This post may be kind of boring, because it will most likely contain less of the usual flair or introspection. I want to be detailed so I can look back and remember just how these classes went at the show, so I can track our improvement and progress in the future! That being said, let’s go through the classes we entered – the 2’0″ Beginner Hunter and 2’0″ Beginner Equitation division.
In the morning, I lunged Simon for maybe 20 minutes tops. He was his normal self for the most part – a bit looky but by the end of the lunging session he was trotting long and low. Looking back, I think I need to get him a bit more tired with lunging. More cantering and closer to 30 minutes overall instead of 15-20. He tends to fool me on the lunge line, because he is not the kind of horse that will play on the lunge line or run around like a moron… even if he is feeling up.
That being said, he was pretty amped when I got on to school. I think part of this is due to his really nice level of fitness, but I definitely had a lot more horse than I am used to – even at horse shows. We did some WTC in the ring that we would be showing in, and my trainer came to school us over fences. Trotted some first, with one big over jump that surprised me but otherwise nothing to write home about. He jumped everything without batting an eye, and listened to me when I asked for the whoa and the go – so she said to be done on that and we went back to the trailer.
Hosed him off and got him settled, and went to register for my classes. There were 14 in my division, which I was a little bummed about – a few more and I think they would have split it. Oh well!
A few hours later it was time to get back on. They were running the hacks first, which I worry about because a) Simon is not great in hack classes and b) it’s a tiny ring and they don’t take the jumps down. With a rapid walk/trot warm-up and popping over a small crossrail at the canter – we headed into the ring for the under saddle.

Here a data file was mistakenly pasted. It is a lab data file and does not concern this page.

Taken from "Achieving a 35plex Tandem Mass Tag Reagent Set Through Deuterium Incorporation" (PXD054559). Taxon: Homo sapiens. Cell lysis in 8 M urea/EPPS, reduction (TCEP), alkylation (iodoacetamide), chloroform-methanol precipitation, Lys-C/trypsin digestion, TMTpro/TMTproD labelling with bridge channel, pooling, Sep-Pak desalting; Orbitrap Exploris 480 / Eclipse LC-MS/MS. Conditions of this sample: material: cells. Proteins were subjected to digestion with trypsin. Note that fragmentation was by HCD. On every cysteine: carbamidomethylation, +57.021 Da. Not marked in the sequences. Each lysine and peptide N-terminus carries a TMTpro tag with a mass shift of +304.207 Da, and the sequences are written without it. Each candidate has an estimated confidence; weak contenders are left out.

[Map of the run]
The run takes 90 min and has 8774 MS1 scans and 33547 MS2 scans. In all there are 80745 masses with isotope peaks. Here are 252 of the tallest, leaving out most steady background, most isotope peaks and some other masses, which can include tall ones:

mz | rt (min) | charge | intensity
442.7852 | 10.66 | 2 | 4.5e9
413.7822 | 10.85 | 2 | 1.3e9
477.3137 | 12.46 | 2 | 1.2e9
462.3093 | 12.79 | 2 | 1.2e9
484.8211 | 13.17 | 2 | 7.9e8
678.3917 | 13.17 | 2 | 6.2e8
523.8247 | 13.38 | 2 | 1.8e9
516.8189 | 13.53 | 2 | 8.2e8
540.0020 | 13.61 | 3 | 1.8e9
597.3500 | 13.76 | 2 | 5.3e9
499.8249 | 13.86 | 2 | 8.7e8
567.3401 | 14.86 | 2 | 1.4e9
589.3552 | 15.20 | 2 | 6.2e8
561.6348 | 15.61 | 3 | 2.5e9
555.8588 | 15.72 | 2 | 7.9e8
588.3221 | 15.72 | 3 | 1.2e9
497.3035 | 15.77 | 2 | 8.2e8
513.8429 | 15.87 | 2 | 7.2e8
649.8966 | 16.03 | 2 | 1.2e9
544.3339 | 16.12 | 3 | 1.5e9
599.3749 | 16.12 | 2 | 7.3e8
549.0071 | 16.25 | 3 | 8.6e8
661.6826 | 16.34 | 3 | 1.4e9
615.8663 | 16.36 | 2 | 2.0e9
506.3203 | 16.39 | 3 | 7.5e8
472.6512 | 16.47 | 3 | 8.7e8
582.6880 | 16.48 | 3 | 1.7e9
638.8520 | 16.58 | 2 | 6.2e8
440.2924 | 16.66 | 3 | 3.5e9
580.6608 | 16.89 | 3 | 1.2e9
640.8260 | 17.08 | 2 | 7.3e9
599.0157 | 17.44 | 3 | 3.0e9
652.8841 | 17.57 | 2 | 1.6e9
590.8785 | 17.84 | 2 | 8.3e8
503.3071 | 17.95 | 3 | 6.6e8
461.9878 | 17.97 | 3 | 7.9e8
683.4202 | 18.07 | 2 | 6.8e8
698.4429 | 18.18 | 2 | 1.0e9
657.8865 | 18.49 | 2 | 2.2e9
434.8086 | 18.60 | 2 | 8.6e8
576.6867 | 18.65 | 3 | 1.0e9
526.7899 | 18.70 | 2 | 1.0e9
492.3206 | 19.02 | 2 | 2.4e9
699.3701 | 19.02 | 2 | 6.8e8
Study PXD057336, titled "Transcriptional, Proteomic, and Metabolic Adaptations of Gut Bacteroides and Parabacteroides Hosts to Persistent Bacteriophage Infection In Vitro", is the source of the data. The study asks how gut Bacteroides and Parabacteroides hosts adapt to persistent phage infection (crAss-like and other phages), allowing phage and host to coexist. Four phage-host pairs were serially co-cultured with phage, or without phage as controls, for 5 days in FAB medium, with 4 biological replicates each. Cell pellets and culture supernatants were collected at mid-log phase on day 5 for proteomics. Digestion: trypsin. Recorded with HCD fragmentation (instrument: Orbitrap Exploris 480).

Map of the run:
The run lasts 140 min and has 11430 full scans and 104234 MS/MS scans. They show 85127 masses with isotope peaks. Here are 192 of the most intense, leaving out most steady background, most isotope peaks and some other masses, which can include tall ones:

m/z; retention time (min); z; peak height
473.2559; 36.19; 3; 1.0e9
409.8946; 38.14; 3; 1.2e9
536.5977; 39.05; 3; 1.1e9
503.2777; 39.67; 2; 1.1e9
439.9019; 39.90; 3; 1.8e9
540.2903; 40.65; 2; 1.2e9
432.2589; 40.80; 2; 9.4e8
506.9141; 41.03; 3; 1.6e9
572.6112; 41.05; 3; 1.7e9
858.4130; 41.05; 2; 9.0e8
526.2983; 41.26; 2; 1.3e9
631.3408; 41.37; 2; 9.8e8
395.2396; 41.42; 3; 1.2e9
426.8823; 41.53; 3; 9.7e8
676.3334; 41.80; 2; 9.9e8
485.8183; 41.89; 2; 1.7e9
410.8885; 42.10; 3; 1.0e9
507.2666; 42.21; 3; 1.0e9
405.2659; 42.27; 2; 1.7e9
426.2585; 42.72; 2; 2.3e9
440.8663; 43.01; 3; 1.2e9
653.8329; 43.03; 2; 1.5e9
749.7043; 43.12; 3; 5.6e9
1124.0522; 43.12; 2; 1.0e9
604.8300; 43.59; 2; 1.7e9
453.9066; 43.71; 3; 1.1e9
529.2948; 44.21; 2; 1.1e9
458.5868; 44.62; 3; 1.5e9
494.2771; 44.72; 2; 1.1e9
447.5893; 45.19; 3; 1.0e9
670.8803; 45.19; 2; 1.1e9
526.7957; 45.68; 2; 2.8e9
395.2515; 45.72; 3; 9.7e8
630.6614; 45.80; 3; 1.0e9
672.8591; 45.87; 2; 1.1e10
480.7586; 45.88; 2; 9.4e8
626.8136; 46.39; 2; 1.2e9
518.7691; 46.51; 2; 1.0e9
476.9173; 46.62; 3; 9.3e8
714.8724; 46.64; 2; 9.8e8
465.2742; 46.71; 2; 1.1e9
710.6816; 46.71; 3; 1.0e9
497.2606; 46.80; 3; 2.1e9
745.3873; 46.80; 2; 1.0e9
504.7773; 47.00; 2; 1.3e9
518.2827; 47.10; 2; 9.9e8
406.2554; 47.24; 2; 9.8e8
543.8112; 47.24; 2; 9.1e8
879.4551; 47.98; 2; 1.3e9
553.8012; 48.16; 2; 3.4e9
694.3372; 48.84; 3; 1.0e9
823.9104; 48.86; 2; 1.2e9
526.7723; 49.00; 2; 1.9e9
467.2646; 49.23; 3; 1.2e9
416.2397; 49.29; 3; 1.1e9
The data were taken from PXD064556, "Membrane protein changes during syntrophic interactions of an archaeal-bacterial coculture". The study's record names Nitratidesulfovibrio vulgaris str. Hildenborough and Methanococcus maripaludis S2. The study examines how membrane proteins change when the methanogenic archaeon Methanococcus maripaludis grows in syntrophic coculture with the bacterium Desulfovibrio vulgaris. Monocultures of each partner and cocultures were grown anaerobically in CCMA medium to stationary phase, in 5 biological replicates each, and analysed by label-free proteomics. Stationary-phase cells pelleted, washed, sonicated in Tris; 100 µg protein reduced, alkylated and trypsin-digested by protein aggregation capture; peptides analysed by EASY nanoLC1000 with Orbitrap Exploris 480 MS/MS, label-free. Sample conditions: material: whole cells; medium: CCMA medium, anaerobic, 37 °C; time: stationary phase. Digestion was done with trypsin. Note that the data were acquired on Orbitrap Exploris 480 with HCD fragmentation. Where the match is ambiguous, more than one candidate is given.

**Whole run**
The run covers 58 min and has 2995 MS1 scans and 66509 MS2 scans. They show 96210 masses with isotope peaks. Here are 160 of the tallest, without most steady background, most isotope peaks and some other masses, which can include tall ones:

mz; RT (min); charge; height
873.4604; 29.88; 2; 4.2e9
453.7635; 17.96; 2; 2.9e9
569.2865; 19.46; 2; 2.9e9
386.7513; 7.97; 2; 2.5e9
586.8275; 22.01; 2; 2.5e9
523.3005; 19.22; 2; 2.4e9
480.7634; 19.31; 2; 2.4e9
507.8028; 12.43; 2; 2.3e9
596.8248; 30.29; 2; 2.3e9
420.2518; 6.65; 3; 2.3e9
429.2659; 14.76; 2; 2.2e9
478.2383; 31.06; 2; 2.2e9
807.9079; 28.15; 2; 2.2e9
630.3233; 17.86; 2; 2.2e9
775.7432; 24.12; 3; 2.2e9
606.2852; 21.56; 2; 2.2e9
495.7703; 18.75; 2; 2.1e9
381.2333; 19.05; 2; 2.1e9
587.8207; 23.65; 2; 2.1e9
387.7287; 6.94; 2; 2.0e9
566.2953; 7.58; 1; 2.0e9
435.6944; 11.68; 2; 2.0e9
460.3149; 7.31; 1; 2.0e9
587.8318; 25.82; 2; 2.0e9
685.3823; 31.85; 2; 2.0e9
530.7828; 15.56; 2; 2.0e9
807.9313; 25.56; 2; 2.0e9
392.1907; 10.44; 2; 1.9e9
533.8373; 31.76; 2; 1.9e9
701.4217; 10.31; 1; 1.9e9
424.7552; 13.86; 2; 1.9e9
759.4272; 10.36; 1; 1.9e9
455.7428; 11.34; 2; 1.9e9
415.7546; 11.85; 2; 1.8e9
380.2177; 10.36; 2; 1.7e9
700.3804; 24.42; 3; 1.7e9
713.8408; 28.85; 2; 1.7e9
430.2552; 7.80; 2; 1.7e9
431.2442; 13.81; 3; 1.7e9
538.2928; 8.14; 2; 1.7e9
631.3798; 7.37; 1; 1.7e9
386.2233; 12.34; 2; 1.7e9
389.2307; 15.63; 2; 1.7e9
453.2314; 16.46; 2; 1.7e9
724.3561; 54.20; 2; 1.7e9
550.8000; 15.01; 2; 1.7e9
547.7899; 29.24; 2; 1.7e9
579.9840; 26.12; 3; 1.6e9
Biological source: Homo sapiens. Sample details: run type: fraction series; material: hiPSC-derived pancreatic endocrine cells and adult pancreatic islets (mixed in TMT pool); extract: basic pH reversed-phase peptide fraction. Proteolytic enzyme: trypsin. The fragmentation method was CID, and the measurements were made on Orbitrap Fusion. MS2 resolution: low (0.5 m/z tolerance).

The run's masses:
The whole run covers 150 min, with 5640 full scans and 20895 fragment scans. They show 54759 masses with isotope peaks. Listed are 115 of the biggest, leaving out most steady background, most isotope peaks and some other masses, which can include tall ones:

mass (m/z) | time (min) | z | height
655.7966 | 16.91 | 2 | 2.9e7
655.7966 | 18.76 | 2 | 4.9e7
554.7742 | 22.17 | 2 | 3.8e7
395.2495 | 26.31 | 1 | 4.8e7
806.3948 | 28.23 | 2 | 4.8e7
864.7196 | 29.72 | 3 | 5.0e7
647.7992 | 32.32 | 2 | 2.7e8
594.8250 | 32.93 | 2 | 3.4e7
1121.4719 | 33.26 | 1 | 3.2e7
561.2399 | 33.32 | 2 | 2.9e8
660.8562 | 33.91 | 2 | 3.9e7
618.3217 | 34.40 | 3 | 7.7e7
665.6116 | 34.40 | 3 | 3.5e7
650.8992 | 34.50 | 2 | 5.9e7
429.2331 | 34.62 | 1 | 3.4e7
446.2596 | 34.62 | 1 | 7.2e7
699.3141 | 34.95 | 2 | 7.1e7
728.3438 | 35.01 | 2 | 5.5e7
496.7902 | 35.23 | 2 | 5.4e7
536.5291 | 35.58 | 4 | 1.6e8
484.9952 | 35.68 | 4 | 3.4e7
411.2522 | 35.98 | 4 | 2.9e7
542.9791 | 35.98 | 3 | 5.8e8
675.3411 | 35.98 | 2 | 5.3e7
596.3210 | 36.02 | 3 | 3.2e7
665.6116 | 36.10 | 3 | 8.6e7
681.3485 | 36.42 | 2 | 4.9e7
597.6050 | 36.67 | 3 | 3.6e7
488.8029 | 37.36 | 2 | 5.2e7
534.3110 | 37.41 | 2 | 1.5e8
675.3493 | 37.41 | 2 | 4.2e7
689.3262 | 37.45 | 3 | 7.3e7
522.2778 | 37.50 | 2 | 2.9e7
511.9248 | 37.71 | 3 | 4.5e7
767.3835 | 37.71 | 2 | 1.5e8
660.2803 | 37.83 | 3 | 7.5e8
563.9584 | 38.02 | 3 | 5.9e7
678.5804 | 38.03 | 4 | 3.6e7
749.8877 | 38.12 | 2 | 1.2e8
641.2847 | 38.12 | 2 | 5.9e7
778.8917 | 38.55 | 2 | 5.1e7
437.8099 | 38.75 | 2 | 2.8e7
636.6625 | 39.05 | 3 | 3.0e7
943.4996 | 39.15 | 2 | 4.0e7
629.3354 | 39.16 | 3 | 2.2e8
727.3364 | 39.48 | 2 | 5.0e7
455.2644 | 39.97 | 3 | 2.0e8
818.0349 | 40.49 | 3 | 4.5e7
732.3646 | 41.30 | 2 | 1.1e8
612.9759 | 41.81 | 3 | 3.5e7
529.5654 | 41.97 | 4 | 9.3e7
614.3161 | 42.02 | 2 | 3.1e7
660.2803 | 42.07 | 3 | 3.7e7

Beginner Hunter Under Saddle
It was special. Let me elaborate – it was super special. 14 horses (half ponies) in a small ring without taking the jumps down on the rail makes for a special flat class. My trainer said it best, “He is so confused as to why he is not allowed to win this race!” Very true. So he was hot/amped/anxious the whole time, and I had to ride with super short reins and a lot more hands than I normally would. To be fair to him, usually when he’s up like this I like to let him trot it out and use more seat/body to slow him down, but I wasn’t able to do that with so many horses in the class (all of which he was going faster than) and without him breaking into the canter. So yes, we did walk/trot/canter on correct leads and do our transitions when we were told, but it was not pretty. It was also a million degrees. After the class, I walked out of my ring and told my trainer that I wanted to scratch the Eq Under Saddle because I didn’t feel like it was productive or had a chance for any kind of ribbon.
Beginner Equitation Under Saddle
Scratched so I could drink water and re-group, because we were first to go in the rotation for jumping.
It wasn’t pretty. We had made the plan to add in all the lines, and Simon was having some disagreements to that plan. He did listen, but he listened with some head shaking and interesting distances. On the last line coming home, we got about one stride out from the 2nd fence and he just skirted off to the side and did a fly by. I was shocked. He has never stopped at a show, and it hurt my pride that he did. I blame the run-out to me assuming that he was going to jump everything (I didn’t ride all the way to the base of the fence), and the fact that he was still really amped/anxious from the flat class. We circled around, jumped it again with no issues and then finished our courtesy circle.